The long arm of the Turkish ‘law’ – a weekly news review

Sarah Glynn

The Turkish government is no respecter of national borders, especially in their attempt to exterminate Kurdish activism.

I am not only referring to military invasion. As Kurds commemorate the triple assassination, eight years ago, of three leading women activists in Paris, Turkey continues to keep Kurds and Kurdish interests in its sights, even in the heart of Europe.

Today’s commemorations for Sakine Cansiz, a founding member of the PKK, Fidan Doğan, representative in Paris for the Kurdish National Congress, and Leyla Șaylemez of the Kurdish Youth Movement, are intended to do more than mark a cruel and significant loss. The man who is believed to have killed them died of a brain tumour shortly before he was due for trial, and there has still been no proper investigation into the plot. The French authorities initially closed the case, but persistent Kurdish pressure forced them to reopen it in May 2019. When it was reopened, France 24 observed that, “according to legal sources”, “French investigators had concluded that members of the Turkish national intelligence agency MIT were ‘implicated’ in the triple murder”. While there is no reason to doubt that the Turkish state was behind the murders, this has still not been given legal recognition, and French intelligence has been obstructive.  Today’s demonstrations are intended to make sure that the French authorities are reminded of their duty to act.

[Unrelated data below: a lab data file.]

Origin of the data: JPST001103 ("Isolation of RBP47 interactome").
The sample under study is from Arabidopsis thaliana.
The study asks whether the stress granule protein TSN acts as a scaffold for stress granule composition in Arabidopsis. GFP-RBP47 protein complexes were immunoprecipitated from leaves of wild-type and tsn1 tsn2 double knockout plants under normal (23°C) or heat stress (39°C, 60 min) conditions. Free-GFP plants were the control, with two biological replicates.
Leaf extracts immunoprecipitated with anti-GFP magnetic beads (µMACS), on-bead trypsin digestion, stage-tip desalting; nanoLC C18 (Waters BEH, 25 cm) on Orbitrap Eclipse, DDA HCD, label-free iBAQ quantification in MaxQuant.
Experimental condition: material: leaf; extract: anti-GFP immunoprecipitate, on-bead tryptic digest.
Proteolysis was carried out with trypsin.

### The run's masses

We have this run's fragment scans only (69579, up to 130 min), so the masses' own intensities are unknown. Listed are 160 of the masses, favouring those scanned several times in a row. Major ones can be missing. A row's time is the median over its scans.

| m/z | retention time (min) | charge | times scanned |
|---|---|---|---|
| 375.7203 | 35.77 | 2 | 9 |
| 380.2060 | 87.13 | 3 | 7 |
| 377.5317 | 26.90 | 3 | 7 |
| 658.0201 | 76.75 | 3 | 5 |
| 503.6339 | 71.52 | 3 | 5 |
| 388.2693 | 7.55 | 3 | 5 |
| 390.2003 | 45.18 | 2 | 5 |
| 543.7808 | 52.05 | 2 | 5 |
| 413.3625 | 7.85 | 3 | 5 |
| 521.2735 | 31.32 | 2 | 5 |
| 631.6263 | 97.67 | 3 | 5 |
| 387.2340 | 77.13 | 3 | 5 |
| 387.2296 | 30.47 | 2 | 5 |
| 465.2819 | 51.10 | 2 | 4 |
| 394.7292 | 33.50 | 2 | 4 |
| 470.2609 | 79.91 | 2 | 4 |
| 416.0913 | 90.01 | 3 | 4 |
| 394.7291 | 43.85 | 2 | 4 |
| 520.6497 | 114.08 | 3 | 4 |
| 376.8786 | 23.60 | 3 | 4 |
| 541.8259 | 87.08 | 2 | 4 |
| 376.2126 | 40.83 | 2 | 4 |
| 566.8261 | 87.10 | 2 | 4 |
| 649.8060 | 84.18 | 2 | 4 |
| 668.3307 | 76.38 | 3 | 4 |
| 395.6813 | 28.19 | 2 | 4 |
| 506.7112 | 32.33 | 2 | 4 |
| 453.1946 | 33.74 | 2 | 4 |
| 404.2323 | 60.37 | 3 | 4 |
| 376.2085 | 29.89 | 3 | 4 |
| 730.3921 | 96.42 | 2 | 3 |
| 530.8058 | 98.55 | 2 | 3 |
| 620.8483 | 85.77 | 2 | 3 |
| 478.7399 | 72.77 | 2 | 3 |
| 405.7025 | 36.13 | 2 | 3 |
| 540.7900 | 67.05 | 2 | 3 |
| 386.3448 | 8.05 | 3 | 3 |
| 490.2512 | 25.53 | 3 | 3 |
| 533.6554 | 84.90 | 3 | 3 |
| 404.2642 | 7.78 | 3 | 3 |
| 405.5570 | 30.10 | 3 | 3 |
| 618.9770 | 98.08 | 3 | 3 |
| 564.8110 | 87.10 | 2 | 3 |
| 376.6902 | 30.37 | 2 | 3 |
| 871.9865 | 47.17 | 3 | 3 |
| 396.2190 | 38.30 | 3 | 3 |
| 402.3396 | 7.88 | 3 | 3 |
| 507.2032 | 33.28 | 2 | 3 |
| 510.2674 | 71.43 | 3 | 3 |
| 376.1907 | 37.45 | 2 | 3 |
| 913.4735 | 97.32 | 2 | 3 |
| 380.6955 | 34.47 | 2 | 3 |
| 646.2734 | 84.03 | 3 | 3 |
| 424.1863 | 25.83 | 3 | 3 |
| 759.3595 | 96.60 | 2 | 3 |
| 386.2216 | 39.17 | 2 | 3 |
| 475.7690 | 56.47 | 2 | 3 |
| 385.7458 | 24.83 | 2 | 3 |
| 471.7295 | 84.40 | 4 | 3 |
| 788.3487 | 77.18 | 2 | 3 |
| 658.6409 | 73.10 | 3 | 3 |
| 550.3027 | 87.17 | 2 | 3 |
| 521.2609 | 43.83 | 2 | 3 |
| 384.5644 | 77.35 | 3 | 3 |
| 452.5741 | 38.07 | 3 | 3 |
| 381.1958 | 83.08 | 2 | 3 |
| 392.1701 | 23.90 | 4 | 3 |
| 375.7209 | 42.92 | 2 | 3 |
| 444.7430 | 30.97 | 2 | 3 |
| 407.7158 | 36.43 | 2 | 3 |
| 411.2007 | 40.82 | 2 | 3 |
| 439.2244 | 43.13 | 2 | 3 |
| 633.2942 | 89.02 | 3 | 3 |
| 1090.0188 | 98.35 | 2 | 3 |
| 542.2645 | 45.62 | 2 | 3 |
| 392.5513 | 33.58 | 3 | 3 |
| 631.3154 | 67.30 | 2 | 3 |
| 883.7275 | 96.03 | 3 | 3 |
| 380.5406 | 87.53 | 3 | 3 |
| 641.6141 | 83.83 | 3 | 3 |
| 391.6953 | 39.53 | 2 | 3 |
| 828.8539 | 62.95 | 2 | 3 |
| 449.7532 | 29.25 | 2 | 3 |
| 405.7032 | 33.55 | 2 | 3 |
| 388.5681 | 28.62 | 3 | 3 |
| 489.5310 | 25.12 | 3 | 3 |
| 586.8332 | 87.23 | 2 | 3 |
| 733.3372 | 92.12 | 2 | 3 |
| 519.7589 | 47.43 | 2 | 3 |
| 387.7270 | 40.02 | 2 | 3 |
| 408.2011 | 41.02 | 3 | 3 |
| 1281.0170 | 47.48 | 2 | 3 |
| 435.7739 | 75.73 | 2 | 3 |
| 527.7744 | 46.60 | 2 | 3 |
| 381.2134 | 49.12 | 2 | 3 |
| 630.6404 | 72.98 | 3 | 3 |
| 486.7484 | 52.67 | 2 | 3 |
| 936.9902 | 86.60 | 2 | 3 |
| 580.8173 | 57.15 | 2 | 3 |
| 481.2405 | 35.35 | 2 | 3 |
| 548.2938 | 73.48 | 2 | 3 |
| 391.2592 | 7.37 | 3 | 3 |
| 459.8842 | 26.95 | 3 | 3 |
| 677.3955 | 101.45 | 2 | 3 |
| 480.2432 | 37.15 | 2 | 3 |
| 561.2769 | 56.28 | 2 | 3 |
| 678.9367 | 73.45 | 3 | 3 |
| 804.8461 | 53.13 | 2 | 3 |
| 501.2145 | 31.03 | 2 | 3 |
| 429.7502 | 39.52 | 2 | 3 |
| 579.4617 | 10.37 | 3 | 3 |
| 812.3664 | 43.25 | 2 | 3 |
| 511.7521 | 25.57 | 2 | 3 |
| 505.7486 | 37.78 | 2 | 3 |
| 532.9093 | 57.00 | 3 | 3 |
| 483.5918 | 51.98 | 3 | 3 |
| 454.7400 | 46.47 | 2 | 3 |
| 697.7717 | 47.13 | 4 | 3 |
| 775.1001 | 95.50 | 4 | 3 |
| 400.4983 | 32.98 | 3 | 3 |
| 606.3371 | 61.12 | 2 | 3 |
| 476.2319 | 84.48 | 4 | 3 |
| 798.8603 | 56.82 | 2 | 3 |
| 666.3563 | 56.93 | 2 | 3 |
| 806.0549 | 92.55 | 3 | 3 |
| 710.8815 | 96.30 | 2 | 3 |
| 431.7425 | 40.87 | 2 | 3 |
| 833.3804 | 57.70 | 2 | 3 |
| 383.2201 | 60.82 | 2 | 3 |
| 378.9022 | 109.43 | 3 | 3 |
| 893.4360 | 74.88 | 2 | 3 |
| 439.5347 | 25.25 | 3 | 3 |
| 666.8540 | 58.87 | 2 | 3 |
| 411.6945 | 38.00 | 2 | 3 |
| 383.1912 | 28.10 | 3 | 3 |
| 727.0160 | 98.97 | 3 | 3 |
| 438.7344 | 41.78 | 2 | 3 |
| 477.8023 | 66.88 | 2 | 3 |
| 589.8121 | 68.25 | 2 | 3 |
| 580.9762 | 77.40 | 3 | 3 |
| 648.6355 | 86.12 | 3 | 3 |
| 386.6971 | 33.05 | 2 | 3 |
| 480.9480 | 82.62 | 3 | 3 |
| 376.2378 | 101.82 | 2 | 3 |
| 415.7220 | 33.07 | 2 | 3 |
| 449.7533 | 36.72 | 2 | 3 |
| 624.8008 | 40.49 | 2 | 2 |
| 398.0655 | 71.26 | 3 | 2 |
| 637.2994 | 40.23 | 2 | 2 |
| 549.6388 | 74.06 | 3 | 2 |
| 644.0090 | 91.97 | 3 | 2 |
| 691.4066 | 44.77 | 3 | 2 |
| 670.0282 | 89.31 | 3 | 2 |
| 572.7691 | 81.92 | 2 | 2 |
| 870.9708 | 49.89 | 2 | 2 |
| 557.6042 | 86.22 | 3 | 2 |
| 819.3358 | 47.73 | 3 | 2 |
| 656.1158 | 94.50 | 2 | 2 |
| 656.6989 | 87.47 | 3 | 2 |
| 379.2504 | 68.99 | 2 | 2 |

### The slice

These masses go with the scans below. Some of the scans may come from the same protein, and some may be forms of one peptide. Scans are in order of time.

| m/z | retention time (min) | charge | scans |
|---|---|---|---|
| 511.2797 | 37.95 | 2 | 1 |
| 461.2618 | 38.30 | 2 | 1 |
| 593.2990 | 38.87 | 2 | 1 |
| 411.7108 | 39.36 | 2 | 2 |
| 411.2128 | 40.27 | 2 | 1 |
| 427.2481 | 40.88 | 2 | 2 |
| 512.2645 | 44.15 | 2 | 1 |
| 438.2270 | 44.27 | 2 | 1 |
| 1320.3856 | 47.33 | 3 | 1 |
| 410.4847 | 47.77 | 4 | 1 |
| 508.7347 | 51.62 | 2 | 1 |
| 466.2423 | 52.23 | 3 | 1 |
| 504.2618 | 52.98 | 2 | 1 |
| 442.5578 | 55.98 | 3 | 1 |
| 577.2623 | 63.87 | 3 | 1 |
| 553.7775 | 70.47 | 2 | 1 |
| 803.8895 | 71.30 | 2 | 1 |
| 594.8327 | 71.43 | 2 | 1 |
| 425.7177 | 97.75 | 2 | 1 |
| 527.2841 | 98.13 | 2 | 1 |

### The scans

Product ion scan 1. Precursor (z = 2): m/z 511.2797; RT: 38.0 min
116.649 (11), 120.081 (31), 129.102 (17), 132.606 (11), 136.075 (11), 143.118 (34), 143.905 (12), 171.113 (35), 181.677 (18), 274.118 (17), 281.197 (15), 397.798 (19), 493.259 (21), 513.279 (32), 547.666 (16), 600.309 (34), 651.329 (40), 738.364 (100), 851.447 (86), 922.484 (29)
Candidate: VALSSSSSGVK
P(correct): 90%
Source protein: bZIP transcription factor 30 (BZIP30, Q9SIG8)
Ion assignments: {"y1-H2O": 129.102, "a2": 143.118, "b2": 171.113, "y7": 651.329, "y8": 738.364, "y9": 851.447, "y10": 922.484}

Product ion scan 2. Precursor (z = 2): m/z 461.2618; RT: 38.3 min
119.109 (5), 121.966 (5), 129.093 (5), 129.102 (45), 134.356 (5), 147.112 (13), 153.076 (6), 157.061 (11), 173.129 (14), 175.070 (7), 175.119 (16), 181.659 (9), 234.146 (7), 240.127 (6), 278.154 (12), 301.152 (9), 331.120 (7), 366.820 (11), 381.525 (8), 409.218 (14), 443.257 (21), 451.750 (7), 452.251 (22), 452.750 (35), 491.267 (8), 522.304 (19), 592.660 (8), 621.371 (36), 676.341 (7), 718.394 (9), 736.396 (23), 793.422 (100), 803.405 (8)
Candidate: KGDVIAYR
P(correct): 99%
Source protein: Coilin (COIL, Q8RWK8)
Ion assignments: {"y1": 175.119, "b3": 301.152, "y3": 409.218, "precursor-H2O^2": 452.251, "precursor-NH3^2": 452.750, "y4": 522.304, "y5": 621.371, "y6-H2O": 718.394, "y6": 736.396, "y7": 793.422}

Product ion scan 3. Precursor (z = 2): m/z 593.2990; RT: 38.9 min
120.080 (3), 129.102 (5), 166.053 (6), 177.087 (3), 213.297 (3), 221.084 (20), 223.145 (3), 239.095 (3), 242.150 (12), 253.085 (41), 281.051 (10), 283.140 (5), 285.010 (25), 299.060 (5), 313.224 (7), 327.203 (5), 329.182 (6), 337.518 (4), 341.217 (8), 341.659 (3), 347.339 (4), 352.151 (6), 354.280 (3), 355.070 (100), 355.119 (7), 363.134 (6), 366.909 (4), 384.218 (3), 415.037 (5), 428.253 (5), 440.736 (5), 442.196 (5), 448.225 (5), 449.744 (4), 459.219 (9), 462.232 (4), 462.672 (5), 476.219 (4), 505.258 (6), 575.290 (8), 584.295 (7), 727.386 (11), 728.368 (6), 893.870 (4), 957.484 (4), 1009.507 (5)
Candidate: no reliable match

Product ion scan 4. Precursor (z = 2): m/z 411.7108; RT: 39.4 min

Demonstrators will also be aware that these murders are part of a long history of killings sponsored by the Turkish state. Most have been carried out within Turkey, but echoes of the Paris murders were felt just this autumn in Austria, when Berivan Aslan, a Kurdish politician from Austria’s Green Party, was warned by Austrian Intelligence services that an MIT operative had confessed to them that he had been ordered to kill her. Aslan had shown that a network of MIT agents were active in Austria’s immigrant communities. Austria’s Interior minister has claimed that, since 2018, over thirty Austrians have been detained in Turkey and forced to work with MIT; and a German TV programme, screened in the summer, claimed that as well as dozens of MIT agents working in Germany, thousands of other people have been recruited to spy on their fellow countrymen.  With Turkish Government backing, the far-right nationalist Grey Wolves are estimated to have thousands of members in the Turkish diaspora, and their activities have become so problematic that attempts are being made to outlaw their organisations.